This brings us to our main point since there is no set timeline, only expectations for the phases in Ethereum’s upgrade journey, it’s hard to figure out any finite number of days, months, or years until the locked supply of ETH is released. For instance, the deposit contract is expected to gather the entire amount of 524,288 ETH by December 1, 2020. But hey, that’s just an expectation. It is very clearly mentioned by Ethereum’s research and development that if the threshold is not matched by the due date, genesis will be triggered 7 days after that threshold has been met. Whenever that may be!
As of November 12, at the time of writing, the deposit contract reflects 58,081 ETH already staked according to Etherscan. It implies that in the starting 9 days since the contract went live, the network barely holds over 58 thousand ether, leaving the remaining amount of 466,207 to be collected in a matter of less than 20 days. The graph took a major plunge after only the second day from the launch date of the deposit contract, in terms of ETH deposited to Ethereum 2.0.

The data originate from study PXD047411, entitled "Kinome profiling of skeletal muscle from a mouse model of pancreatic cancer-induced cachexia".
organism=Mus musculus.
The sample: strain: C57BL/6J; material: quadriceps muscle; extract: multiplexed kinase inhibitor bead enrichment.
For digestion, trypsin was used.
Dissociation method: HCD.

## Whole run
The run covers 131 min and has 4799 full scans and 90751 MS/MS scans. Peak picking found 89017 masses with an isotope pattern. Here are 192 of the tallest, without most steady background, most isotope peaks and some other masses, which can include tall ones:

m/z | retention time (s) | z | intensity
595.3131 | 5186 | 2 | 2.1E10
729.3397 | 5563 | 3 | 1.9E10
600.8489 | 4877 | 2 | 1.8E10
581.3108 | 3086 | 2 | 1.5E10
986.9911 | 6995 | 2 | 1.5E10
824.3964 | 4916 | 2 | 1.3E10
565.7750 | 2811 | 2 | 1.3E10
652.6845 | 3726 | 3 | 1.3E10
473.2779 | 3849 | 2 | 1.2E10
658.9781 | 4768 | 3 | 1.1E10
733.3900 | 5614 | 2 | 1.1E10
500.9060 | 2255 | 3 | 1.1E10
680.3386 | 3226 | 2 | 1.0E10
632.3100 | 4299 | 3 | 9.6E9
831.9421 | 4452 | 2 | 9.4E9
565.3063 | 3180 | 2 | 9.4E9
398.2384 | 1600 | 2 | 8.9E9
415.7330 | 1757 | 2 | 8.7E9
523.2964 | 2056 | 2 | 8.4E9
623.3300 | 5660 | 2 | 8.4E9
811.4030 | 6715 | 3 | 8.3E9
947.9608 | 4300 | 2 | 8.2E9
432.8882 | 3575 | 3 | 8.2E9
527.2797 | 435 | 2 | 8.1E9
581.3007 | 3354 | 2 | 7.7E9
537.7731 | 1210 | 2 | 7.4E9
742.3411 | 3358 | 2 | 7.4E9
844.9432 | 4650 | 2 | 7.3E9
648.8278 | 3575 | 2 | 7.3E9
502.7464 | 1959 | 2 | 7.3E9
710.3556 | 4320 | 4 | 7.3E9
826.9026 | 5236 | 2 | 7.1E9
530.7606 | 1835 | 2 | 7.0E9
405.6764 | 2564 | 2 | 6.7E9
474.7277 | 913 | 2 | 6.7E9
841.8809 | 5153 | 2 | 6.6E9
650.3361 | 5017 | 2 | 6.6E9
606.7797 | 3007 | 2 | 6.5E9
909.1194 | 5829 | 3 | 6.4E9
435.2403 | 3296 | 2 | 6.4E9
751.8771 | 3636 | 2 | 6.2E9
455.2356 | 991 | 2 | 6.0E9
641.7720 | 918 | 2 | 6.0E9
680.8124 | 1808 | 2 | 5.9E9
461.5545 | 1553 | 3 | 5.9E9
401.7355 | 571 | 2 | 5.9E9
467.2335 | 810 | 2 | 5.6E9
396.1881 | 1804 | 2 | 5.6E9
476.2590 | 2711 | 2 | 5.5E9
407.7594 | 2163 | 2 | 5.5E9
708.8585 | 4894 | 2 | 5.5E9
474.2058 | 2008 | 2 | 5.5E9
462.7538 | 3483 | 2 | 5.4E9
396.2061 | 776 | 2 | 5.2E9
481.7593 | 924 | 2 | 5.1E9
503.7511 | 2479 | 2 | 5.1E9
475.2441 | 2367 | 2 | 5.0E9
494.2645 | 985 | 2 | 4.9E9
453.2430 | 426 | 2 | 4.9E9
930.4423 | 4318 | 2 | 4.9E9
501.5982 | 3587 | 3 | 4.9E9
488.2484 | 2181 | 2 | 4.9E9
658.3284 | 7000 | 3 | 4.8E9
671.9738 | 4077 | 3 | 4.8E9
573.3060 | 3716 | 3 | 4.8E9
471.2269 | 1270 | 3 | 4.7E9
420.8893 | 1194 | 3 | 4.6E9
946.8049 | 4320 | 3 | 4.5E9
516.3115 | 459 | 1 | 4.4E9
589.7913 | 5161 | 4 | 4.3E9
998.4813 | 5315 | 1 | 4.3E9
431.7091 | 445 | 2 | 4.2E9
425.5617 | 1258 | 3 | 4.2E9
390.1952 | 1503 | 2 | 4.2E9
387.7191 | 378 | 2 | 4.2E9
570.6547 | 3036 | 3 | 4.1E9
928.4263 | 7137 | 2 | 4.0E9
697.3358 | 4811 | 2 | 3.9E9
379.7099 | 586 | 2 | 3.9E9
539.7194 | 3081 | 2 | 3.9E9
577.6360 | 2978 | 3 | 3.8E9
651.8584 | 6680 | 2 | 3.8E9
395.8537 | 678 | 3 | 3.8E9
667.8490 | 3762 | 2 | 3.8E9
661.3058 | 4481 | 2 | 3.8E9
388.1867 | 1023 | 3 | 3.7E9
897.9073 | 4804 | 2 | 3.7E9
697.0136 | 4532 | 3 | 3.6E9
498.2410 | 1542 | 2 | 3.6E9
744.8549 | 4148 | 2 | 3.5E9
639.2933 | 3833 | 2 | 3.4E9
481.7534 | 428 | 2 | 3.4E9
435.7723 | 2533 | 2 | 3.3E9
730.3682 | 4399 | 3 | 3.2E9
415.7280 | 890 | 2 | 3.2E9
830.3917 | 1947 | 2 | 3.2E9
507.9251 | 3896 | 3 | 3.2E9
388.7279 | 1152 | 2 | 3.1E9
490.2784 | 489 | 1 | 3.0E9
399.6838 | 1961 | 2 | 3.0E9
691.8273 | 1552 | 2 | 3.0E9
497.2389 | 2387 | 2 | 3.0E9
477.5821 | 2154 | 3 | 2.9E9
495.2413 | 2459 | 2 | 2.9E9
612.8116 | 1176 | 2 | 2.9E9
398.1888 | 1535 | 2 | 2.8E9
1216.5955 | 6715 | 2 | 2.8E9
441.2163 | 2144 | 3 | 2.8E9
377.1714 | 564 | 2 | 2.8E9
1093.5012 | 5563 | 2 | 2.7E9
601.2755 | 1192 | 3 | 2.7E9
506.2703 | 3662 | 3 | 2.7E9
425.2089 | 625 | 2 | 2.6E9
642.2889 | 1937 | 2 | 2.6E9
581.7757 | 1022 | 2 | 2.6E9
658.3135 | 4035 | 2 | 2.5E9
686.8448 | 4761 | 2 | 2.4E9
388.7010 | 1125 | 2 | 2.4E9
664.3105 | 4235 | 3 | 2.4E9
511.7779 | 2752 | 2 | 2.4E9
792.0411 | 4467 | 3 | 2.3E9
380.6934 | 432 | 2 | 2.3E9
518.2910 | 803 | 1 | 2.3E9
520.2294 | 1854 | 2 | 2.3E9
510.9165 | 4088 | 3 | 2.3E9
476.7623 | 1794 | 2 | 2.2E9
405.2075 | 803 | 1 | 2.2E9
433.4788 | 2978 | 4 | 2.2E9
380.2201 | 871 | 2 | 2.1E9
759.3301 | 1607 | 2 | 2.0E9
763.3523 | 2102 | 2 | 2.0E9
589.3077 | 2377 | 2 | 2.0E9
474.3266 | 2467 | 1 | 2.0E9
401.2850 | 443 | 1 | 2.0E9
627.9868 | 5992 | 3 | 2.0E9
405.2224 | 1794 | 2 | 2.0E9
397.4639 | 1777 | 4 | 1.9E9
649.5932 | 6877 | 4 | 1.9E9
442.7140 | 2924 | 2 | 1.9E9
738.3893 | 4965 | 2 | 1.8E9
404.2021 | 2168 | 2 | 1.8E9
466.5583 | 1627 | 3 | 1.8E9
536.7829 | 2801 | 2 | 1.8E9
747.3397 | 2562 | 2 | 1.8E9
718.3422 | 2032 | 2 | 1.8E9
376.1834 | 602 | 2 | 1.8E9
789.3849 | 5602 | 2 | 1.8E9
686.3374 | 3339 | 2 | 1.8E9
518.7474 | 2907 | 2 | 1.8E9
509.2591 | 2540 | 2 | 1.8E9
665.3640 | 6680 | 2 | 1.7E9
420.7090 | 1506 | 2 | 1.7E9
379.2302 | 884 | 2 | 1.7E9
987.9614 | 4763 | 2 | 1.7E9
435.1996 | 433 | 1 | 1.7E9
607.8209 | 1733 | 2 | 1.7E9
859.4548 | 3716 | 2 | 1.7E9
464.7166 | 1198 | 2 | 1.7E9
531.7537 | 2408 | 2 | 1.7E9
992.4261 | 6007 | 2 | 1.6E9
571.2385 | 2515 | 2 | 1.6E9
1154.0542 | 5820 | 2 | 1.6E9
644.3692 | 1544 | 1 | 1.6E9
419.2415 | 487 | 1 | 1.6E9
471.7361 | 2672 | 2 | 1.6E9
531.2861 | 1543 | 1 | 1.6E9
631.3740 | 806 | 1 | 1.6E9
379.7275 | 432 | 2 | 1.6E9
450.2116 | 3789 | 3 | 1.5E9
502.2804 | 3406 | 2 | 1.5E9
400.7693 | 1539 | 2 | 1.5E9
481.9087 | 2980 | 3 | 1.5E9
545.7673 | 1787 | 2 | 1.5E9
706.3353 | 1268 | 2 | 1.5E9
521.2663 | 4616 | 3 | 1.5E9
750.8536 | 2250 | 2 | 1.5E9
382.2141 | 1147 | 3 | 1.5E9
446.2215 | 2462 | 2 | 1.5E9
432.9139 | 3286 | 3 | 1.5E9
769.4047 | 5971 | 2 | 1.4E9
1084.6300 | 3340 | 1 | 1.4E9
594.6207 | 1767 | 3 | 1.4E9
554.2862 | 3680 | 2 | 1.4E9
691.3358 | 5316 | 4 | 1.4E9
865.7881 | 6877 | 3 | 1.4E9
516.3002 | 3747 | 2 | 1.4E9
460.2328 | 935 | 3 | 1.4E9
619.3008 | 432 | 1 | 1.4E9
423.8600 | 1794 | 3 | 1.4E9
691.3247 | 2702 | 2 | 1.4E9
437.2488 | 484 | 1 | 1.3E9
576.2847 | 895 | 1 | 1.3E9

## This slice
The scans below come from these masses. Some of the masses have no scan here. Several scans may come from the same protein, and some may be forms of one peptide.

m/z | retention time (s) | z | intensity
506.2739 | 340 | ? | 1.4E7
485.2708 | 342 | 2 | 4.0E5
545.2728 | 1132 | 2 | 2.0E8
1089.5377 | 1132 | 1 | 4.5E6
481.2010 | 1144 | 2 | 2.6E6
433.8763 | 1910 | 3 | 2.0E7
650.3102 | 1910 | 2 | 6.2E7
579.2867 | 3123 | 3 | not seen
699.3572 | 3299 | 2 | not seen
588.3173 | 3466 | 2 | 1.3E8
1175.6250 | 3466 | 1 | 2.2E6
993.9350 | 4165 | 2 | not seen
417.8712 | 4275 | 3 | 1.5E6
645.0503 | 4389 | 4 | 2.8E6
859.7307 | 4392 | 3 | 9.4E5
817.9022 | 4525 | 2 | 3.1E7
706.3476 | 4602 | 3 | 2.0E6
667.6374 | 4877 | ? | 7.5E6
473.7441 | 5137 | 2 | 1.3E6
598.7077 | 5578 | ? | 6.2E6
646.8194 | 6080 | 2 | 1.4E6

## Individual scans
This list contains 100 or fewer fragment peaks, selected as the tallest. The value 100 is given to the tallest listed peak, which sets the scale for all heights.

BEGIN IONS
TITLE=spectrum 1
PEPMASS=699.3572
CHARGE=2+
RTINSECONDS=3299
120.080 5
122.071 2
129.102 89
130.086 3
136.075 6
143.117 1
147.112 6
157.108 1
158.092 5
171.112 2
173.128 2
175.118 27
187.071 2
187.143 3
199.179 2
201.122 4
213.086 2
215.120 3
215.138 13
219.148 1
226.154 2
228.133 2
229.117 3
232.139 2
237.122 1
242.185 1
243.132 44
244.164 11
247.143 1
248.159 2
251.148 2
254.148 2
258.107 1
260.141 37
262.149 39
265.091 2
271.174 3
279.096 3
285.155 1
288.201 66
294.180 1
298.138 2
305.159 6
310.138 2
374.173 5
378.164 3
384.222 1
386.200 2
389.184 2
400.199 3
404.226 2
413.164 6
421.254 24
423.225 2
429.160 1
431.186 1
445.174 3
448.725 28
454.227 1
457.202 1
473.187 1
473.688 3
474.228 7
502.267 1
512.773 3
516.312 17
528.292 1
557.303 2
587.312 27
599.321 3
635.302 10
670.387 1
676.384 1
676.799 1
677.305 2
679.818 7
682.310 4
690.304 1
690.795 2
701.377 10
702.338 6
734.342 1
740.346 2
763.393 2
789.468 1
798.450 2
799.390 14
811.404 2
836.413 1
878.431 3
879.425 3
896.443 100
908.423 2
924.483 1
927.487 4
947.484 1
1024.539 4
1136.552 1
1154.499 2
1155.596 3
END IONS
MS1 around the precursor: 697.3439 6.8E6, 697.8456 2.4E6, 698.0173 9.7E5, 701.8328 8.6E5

Given the rate at which Ether is being staked, for the time being, it doesn’t seem like Ethereum 2.0 will reach genesis on its due date. Moreover, it seems like Vitalik Buterin himself might be concerned over the current numbers.
Are Stakers Hesitating?
In order to meet the optimum number of ETH in the network, the network will require 16,384 validators, each staking 32 ETH to Ethereum’s network. However, the numbers don’t look good so far.
The high number of ETH to register as a validator may seem to be a matter of concern to many, limiting the position to those who could afford to have their ETH locked for an unplanned number of days. The hesitation is quite visible given the palpable reduction in the amount of Ether getting staked since November 4.
Vitalik Buterin, the co-founder of Ethereum, seems to be aware of the issue, took to Twitter, and reminded stakers about the reduced penalties and great rewards.
Reminder: penalties for the early months of ETH2 have been reduced to 1/3 to 1/4 of their Medalla levels. And if 524,288 ETH participate, rewards are ~25% APR.
So in fact even if you somehow get slashed ~3 weeks after you join, staking would still probably be net-profitable.
— vitalik.eth (@VitalikButerin) November 11, 2020
But given the very volatile and unpredictable nature of the crypto world, it is hard to determine what will happen in the remaining days. There might be a good chance that stakers might be waiting till the end moments to stake enough Ether to captivate multiple nodes. Staking pools are also busy offering a chance to be part of the network, even if you don’t have enough Ether individually. However, like participating in any other staking pool, the rewards will also be split resulting in a limited profit value. With the news channels being almost silent on Ethereum 2.0 for the past couple of days, the market seems to be at a lack of enthusiasm.